They thus suffered FRUSTRATION, and were accordingly ‘pulled’ to CHADEMA, in search of a means to satisfy their AMBITION, which is the quest for a seat in Parliament. ‘Ambition’ and ‘Frustration’ normally go hand in hand.

In fact, defections by Tanzanian politicians have a very long history, which shows that during distinctly different periods, prominent politicians have been driven by ‘ambition’, or ‘frustration’, or both; to defect from the ruling party. The following examples will serve to illustrate this point.

The ‘push’ factors

(i) As long ago as 1958, a prominent politician, one Zuberi Mtemvu, angrily walked out of TANU, and formed his own party which he named the ‘African National Congress’, of which he became the top leader. He had the extremist ambition of making Tanganyika a purely African State.

Thus, when TANU’s 1958 Annual Conference agreed to participate in elections on the basis of the colonial “tripartite” vote system, which made it compulsory for electors to vote for three candidates, i.e. an African, an Asian and a European; the said Zuberi Mtemvu was utterly frustrated, and this led him to abandon TANU, But his ultimate ambition was to replace Nyerere and become the leader of the country himself.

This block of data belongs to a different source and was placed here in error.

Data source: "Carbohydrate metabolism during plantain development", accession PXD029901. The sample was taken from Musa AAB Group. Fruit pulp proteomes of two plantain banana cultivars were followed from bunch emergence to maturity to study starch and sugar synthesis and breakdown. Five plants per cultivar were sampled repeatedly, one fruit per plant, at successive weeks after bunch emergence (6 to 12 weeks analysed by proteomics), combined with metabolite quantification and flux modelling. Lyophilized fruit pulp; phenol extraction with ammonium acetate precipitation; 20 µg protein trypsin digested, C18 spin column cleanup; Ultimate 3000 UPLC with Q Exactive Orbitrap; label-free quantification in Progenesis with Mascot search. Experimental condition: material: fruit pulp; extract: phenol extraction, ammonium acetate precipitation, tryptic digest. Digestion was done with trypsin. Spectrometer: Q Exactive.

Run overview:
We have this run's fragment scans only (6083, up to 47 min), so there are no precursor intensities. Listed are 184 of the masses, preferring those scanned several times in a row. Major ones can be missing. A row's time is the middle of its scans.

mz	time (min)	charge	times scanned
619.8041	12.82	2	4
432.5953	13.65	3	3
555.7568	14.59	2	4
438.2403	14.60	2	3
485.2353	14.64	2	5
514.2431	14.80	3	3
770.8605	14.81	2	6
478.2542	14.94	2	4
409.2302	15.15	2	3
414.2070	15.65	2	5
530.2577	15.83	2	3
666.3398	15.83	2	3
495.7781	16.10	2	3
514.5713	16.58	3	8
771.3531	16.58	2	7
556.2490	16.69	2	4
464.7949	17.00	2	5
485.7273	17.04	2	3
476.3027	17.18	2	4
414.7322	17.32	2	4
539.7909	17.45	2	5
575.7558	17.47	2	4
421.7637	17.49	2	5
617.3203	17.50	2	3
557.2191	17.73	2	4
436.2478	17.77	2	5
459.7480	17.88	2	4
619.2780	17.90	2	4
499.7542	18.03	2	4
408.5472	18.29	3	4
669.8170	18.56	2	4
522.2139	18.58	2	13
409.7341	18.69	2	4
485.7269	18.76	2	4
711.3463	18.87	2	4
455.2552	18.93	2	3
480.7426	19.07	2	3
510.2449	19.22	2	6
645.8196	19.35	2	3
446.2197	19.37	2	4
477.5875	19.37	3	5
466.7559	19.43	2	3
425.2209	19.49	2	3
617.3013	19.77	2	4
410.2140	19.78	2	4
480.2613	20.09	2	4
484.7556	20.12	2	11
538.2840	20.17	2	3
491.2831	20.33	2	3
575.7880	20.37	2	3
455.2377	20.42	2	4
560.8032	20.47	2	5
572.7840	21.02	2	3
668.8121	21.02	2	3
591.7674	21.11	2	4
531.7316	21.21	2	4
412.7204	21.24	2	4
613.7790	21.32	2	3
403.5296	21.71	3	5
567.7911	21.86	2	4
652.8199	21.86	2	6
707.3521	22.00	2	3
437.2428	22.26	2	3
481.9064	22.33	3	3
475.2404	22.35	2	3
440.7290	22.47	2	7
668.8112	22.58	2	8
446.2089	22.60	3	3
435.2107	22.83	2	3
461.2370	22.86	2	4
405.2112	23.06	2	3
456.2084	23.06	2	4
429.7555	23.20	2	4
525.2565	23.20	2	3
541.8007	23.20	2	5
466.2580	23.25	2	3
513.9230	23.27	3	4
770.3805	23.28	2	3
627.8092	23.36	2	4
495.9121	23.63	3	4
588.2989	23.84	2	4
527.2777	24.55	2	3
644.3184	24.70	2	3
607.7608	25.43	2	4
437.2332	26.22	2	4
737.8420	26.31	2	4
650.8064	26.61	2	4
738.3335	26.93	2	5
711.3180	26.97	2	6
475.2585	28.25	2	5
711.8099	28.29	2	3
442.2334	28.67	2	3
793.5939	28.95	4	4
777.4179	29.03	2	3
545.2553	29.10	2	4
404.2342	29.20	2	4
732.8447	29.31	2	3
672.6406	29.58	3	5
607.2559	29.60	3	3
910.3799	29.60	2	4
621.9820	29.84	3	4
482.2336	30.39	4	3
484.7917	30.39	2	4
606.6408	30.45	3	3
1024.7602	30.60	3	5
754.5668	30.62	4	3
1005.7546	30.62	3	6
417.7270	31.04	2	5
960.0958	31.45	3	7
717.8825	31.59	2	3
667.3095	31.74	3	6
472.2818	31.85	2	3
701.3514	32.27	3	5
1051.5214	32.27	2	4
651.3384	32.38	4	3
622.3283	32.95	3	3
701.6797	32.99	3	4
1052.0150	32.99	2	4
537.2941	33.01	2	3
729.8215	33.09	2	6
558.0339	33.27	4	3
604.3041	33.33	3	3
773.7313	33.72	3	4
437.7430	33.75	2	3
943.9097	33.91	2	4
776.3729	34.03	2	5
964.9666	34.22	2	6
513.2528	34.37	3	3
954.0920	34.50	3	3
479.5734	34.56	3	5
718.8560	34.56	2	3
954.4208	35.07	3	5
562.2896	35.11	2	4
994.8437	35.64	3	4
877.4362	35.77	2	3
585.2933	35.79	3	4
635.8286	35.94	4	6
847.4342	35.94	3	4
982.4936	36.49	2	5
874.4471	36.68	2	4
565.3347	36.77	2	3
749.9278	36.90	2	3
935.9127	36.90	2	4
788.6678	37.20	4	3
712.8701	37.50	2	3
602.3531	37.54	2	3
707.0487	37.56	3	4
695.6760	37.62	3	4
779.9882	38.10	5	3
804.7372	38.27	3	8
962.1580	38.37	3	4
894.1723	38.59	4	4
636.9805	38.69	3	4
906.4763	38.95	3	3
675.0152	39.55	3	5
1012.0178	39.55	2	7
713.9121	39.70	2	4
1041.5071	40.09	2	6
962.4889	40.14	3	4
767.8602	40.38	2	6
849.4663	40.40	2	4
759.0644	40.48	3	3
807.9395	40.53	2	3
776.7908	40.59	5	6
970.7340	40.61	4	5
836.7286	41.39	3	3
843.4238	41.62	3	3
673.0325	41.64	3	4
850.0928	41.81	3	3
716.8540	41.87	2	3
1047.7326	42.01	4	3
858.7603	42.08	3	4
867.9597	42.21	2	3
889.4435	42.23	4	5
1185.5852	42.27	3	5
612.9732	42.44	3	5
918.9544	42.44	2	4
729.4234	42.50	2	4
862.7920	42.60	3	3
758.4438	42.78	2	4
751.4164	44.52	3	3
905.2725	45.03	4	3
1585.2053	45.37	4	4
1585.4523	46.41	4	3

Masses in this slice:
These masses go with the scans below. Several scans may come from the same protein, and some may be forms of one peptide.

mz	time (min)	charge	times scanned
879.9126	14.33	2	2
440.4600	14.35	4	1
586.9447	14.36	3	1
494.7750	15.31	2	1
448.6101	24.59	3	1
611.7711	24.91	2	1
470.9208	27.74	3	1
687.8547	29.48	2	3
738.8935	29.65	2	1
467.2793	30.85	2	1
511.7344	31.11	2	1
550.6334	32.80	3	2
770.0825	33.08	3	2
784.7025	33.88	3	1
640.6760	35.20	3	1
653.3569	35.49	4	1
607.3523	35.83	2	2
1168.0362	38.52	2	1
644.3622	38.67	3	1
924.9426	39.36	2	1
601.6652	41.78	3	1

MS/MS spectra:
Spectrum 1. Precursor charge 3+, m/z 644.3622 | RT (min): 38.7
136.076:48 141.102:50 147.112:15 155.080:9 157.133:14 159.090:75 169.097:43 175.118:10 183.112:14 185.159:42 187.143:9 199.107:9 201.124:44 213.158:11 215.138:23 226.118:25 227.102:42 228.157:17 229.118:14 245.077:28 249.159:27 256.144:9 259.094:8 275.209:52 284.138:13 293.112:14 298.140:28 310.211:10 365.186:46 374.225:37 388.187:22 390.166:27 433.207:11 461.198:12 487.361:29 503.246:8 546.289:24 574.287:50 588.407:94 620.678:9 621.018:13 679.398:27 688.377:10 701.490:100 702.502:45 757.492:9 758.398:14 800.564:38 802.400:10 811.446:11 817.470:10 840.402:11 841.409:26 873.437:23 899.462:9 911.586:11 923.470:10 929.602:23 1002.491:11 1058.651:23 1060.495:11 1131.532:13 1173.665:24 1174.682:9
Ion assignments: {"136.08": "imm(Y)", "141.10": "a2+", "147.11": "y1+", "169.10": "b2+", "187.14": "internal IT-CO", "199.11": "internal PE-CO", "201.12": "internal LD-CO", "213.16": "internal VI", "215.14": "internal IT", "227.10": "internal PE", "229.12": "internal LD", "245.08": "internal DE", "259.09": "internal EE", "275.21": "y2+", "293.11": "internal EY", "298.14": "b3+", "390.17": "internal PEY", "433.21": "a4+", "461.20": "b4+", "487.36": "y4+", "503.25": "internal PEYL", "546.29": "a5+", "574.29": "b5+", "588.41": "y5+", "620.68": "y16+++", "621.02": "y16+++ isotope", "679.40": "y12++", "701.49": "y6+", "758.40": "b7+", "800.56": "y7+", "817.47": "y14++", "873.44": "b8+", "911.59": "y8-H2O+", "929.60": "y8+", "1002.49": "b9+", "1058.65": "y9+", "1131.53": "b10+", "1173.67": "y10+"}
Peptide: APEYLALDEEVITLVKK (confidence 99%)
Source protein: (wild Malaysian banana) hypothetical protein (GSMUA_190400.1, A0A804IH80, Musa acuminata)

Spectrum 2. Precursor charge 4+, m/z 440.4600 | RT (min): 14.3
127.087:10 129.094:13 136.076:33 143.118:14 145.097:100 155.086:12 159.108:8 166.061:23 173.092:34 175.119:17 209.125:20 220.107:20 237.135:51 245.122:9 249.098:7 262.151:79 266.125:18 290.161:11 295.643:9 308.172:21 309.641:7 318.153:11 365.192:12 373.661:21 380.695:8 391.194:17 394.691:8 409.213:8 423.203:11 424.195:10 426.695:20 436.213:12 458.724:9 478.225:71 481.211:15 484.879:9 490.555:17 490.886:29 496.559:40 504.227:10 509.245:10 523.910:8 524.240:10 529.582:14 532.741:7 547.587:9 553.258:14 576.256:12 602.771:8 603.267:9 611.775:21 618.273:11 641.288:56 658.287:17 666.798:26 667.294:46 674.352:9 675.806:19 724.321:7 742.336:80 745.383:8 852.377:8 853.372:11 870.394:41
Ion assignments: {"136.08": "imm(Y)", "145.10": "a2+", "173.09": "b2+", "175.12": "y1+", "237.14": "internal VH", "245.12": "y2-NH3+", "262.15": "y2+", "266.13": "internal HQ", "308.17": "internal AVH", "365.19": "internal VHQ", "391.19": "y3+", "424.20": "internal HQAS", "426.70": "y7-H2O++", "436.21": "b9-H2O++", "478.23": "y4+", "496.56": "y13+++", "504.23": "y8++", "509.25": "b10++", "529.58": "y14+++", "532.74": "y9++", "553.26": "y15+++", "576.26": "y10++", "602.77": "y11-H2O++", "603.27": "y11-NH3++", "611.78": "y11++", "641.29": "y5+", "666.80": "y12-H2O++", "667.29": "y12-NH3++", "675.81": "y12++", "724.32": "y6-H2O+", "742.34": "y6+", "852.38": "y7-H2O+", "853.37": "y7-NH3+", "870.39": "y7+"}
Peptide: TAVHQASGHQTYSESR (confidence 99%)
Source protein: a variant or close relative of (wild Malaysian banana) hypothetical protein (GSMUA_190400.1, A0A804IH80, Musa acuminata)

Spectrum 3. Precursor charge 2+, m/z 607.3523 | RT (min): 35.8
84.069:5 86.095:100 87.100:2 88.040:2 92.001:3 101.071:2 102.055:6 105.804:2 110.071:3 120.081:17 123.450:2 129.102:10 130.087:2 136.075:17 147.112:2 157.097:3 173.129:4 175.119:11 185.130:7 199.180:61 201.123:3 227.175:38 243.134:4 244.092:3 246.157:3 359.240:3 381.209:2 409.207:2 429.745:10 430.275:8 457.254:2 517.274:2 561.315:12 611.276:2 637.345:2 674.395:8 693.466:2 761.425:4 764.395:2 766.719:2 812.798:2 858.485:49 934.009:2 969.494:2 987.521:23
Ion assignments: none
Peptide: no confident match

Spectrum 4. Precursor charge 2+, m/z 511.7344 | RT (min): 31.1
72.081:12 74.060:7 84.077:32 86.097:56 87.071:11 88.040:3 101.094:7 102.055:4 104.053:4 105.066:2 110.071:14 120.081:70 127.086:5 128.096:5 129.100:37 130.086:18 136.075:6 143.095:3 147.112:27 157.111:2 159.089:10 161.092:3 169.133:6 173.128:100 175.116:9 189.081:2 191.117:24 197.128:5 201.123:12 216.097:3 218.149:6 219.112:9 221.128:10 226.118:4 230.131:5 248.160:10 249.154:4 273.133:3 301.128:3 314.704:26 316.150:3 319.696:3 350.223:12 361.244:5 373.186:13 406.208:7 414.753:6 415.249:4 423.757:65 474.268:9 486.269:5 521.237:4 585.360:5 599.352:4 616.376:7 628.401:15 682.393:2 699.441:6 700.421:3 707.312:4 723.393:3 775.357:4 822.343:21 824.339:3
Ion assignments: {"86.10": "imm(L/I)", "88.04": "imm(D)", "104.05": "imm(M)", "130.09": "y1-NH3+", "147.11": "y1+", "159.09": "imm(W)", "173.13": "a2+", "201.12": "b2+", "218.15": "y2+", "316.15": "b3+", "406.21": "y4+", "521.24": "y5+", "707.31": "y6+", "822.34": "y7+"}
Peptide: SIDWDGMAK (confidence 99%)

(ii) Many years later, another politician, Oscar Kambona, who was TANU’s Secretary-General, and a senior Minister in President Nyerere’s Government; also defected from TANU. His was also a case of being ‘pushed’ out by frustration.

He is presumed to have harboured a secret ambition to replace President Nyerere as leader of the country; but the adoption of the Arusha Declaration in February 1967, had effectively derailed his ambition; for the Arusha Declaration had vastly increased Nyerere’s popularity, both within and outside the country, which made him realise that his secret ambition could not be realised any time soon.

This is what ‘pushed’ him out of TANU. He suddenly resigned from all his leadership positions, and strangely decided to run away from the country, and went to live in exile in London; from where he continued to wage his unsuccessful battles against President Nyerere.

The ‘pull’ factors.

Many more years later in 1995, another prominent politician, Augustine Lyatonga Mrema, also a senior Minister in President Ali Hassan Mwinyi’s Government, similarly defected to the Opposition party, the NCCR-MAGEUZI.